New beach trolley for "La Savonnière". Inox, custom made by a friend.
I already had broken two plastic/aluminum trolleys when the canoe was loaded with outriggers and sail.
Making Carbon/Kevlar Deck Eyes
After some copying work from Hugh Horton, West and Axel Schmid, I made my own version of deck eyes, and updated the description of making them. I think they look good, and at 5 grammes I'm not complaining about weight!
Here's a "must have" item for you to install. There's nothing worse than slipping along in the late afternoon trying to enjoy remains of the day only to have the low sun zapping you in the eyes so hard that you can't see. Well what you need is a visor like your car has.
And here it is, I put them on today with only two tries for a good fit, well four on the port side. (This stuff always works perfectly the first time in my head.) It's held up with a spring clip thing and drops down when needed.
Chain locker; something to think about. On my last three boats I avoided the problems associated with the chain and line inside the boat by just making an open top locker in the deck. Just cut a foot or so back from the bow and make a sealed bulkhead with a hole through the hull at the bottom for drainage. It all just plops in this open at the top locker for ready use and inspection.
You know the old saying about being careful what you wish for? The Duckypoxy Bar...
It's not all set up, yet, but it is done. On the "Syrup" side is a little pen to hold the jugs in place, a little shelf for gloves and goggles and tools and bits, a big shelf for overflow and radio, and a little area to set the mixing container and really whup it good. The mixing tubs and sticks and fileting tools will live under the shelf on the bench. From here you can go gloop glass, with your straight syrup, or head next door to the "Mixin's" side. On the "Mixin's" side are thixogens, fillers, assorted what nots to add, and a little deal to hang measuring spoons for adding stuff. I'll add a fancy cardboard dispenser for the sandwich bags I use to filet. There is also room to whup the schmootz together on a nice, flat surface.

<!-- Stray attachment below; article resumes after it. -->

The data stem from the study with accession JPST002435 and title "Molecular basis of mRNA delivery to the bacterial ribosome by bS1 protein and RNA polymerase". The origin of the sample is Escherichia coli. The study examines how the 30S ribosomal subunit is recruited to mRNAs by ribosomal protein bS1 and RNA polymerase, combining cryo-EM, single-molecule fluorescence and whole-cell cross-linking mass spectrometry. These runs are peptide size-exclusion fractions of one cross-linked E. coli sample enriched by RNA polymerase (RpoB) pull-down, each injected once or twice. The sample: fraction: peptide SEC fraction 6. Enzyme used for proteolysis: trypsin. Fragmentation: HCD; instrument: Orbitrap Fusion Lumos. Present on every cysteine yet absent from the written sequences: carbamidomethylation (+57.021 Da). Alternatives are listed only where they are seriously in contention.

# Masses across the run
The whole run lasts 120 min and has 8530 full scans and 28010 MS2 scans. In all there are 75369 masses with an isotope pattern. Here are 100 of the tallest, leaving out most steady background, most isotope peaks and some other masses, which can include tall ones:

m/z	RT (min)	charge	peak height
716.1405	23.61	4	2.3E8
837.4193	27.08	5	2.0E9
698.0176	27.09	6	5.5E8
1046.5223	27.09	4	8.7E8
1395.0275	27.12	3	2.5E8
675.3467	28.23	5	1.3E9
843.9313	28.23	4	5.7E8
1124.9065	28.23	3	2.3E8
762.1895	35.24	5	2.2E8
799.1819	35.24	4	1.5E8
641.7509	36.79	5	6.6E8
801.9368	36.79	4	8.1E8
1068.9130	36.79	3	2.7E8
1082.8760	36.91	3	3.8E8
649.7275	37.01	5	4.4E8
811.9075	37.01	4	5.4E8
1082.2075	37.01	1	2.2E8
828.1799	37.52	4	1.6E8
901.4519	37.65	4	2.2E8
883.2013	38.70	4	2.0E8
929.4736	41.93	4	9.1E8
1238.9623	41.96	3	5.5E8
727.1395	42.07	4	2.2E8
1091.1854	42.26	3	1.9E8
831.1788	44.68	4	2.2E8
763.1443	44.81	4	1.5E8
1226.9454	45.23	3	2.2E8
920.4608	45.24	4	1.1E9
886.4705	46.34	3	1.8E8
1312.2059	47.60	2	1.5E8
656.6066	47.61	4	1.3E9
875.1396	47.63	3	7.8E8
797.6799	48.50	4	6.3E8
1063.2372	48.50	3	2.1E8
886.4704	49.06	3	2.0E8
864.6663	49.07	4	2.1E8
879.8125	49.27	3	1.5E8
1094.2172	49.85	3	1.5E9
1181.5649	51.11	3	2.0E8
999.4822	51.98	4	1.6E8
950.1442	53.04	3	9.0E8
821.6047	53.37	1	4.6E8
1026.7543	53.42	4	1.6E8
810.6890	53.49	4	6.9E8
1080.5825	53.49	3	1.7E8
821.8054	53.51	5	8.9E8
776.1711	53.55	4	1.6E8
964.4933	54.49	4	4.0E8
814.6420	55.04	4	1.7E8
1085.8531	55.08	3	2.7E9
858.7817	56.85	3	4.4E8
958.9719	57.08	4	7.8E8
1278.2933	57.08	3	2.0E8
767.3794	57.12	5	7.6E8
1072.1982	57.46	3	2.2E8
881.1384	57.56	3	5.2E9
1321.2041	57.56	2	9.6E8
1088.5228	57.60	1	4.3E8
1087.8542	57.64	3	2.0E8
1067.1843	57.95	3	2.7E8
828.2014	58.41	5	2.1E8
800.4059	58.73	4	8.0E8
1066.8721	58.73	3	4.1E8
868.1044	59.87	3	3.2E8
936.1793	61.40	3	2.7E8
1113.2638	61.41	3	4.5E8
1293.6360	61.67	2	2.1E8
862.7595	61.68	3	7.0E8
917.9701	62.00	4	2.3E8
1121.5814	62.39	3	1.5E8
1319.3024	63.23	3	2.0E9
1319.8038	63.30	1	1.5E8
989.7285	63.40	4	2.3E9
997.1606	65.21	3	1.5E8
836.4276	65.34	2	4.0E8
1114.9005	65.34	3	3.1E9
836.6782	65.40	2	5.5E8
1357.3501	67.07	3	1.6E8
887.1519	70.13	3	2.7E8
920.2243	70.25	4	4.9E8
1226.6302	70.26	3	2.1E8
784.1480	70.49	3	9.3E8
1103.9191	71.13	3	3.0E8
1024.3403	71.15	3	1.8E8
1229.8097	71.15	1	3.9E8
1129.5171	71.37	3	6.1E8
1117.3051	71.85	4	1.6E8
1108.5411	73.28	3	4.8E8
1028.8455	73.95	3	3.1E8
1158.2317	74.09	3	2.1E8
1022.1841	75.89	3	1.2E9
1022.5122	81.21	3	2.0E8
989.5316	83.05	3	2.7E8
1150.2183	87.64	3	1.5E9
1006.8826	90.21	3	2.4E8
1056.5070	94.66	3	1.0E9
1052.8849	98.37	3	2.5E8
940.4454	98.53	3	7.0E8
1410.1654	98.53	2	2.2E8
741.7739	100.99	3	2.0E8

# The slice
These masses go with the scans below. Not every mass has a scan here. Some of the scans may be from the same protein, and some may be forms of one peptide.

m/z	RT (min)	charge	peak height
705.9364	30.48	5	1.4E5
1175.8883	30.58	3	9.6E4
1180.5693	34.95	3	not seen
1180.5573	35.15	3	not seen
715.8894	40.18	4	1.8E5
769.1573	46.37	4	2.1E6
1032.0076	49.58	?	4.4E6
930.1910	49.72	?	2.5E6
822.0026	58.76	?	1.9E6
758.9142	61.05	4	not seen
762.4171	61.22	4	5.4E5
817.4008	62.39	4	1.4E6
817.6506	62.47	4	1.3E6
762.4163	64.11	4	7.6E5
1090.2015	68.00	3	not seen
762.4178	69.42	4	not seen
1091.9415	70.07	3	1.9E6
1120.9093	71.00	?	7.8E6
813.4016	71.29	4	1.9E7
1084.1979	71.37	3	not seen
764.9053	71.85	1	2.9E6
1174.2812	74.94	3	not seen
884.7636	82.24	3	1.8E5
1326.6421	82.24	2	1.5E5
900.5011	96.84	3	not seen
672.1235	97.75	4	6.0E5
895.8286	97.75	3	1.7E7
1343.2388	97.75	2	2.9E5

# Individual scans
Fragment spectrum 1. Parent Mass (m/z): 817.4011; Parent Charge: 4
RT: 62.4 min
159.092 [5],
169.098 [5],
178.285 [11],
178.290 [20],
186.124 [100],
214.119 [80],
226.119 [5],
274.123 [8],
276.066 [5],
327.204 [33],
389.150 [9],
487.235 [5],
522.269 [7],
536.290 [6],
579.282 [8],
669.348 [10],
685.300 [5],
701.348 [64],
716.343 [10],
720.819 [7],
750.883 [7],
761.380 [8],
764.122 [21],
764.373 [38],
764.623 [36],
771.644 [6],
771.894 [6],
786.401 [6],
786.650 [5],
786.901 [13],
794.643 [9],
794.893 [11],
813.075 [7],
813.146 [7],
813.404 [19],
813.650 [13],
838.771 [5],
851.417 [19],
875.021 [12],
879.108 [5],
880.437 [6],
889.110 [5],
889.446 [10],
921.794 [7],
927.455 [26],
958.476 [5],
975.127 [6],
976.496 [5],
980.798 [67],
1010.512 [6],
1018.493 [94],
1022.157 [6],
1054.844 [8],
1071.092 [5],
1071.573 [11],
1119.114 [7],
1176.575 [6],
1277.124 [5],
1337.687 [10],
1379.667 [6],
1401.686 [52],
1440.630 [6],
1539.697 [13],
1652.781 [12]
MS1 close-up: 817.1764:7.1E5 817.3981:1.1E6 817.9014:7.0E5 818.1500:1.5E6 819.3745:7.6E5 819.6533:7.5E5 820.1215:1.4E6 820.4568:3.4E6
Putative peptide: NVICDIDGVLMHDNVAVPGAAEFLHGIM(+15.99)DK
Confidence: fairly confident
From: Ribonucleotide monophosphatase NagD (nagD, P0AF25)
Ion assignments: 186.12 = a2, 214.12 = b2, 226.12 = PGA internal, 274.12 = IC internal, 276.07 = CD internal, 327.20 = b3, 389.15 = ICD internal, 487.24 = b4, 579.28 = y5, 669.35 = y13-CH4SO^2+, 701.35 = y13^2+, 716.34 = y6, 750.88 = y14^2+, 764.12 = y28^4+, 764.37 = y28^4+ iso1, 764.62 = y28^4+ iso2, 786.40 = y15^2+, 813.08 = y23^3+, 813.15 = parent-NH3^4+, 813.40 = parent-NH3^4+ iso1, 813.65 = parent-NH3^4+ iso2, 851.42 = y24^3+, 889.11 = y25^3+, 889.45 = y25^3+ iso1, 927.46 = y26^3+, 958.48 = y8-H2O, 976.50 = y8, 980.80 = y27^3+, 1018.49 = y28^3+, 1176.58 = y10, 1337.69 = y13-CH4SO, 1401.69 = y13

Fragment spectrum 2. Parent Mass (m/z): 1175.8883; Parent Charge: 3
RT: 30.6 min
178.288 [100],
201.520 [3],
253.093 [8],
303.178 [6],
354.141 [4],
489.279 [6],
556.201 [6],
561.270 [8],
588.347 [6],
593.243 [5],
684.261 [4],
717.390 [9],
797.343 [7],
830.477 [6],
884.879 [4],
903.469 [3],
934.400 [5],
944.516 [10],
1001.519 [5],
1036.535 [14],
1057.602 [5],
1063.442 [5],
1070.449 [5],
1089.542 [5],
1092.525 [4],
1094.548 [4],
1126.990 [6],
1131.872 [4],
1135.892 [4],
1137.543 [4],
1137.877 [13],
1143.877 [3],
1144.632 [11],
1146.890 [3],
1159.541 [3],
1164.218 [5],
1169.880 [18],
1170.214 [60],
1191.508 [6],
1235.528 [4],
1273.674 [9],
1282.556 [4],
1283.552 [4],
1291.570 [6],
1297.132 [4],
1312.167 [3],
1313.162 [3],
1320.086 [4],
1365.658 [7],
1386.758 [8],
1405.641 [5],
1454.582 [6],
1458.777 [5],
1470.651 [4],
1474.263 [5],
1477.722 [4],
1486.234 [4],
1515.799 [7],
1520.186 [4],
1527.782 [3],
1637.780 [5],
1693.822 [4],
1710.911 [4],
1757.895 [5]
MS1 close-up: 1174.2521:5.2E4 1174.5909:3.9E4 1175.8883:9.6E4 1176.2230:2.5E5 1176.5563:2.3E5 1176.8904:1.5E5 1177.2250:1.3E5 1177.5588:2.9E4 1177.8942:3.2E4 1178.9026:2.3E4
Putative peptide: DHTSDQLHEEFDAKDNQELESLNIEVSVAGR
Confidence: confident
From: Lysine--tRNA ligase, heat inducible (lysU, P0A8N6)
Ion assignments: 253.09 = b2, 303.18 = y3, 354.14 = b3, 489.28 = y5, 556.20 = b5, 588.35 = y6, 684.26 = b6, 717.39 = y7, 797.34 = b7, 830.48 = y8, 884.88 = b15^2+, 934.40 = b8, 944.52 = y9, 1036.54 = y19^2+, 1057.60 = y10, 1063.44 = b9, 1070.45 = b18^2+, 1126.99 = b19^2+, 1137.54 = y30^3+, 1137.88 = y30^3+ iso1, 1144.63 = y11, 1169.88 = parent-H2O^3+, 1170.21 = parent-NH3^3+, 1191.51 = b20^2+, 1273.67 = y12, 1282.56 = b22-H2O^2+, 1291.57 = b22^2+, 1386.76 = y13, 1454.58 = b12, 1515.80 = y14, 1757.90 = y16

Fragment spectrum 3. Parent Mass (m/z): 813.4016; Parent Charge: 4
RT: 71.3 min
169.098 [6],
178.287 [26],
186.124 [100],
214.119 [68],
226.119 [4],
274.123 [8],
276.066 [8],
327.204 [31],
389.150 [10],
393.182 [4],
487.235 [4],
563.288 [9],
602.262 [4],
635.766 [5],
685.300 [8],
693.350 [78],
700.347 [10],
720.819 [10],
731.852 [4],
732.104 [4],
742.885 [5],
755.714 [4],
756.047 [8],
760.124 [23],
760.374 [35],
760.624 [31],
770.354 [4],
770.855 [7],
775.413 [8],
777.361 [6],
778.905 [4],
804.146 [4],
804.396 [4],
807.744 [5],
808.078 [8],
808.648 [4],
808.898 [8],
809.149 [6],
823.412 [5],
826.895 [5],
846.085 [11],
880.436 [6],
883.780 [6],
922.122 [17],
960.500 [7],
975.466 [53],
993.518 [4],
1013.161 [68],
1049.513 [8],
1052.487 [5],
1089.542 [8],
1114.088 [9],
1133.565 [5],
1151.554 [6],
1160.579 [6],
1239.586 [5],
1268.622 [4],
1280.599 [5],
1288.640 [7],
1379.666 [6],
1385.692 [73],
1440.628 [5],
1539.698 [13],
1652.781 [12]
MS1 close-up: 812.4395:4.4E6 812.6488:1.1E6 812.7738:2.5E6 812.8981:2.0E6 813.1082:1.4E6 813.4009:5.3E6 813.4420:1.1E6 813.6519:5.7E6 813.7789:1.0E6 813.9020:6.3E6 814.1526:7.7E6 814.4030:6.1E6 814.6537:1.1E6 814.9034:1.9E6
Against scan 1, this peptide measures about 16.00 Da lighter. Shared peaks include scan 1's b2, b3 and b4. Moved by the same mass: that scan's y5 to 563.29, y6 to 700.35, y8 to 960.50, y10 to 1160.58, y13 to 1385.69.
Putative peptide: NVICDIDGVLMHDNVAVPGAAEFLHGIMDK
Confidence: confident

You can't really tell, but I waxed the bench, too.
This was all scrap material, and about and hour to paint the signs.
My Porter Cable Model 314 4 1/2" eBay find panel saw. Forrest Woodworker 2 blade WW04H407080. Fast, very accurate cuts, with no tear out. The 4 1/2" blade is the perfect size for a straight cut with the ability to follow the gentle curves of the strake panels.
Back Rest Jig
Simple jig to laminate kayak back rest.
The Saturday Night Special rudder is weighted with melted lead shaped from tire weights and then glued in with epoxy to hold in place. This half gets a second half on top and epoxied in place before shaping. The pattern is to show location of lead so we don't accidentally cut or sand into it.
Paddle making jig - the plan is to run a contoured router sled over it. Tests so far are good. Can you say poor-man's-CNC...?
Being an Old Geezer with gimpy knees, I decided to make a portable "no toejam ladder to use off Pilgrim's bow when pulled up on the beach.
My problem is being able to easily stand up from a sitting position on deck due to not being able to bend my knees past about 90 degrees. Some 3/4" PVC pipe and misc pipe fittings plus some scrap ply pieces will make the ladder. I'll loop it over my anchor cleat on the bow and hold on to the mainmast as I step up on the ladder.
My custom hatch hold downs.
Extension Lead Solutions
A hose real for long leads. And, cheap tent pegs for bargain stores can be shaped into any shape hook.
We usually cook for just 2 people on Hapscut with a small pot. This year we have an event where we are cooking for 9 hungry sailors. Thanks to the internet I found a simple solution to hold a large heavy pot above my camp stove. The base is (3) 12"x14" shelf brackets bolted together and an aluminium windscreen bent around the brackets.
I have wing nuts on the bolts so it can be disassembled and compactly stored. The wind screen is a little clumsy and I am sure it will evolve into something that can be stored flat and out of the way. Just not on this trip.
I wasn't happy with the roller furler that was stock on my Hobie 18. It looked cheap and flimsy. It didn't seem very strong so I decided to make my own roller furler for my trimaran conversion. It's similar to the design on Joel's Navigator site (his furler design is also posted as a article in Duckworks Magazine) except I didn't use wood. This one is made with plastic, fiberglass, epoxy and pvc. The center core is made out of epoxy and fiberglass shavings creating a solid core to make it very strong and durable. I'm very pleased with the results.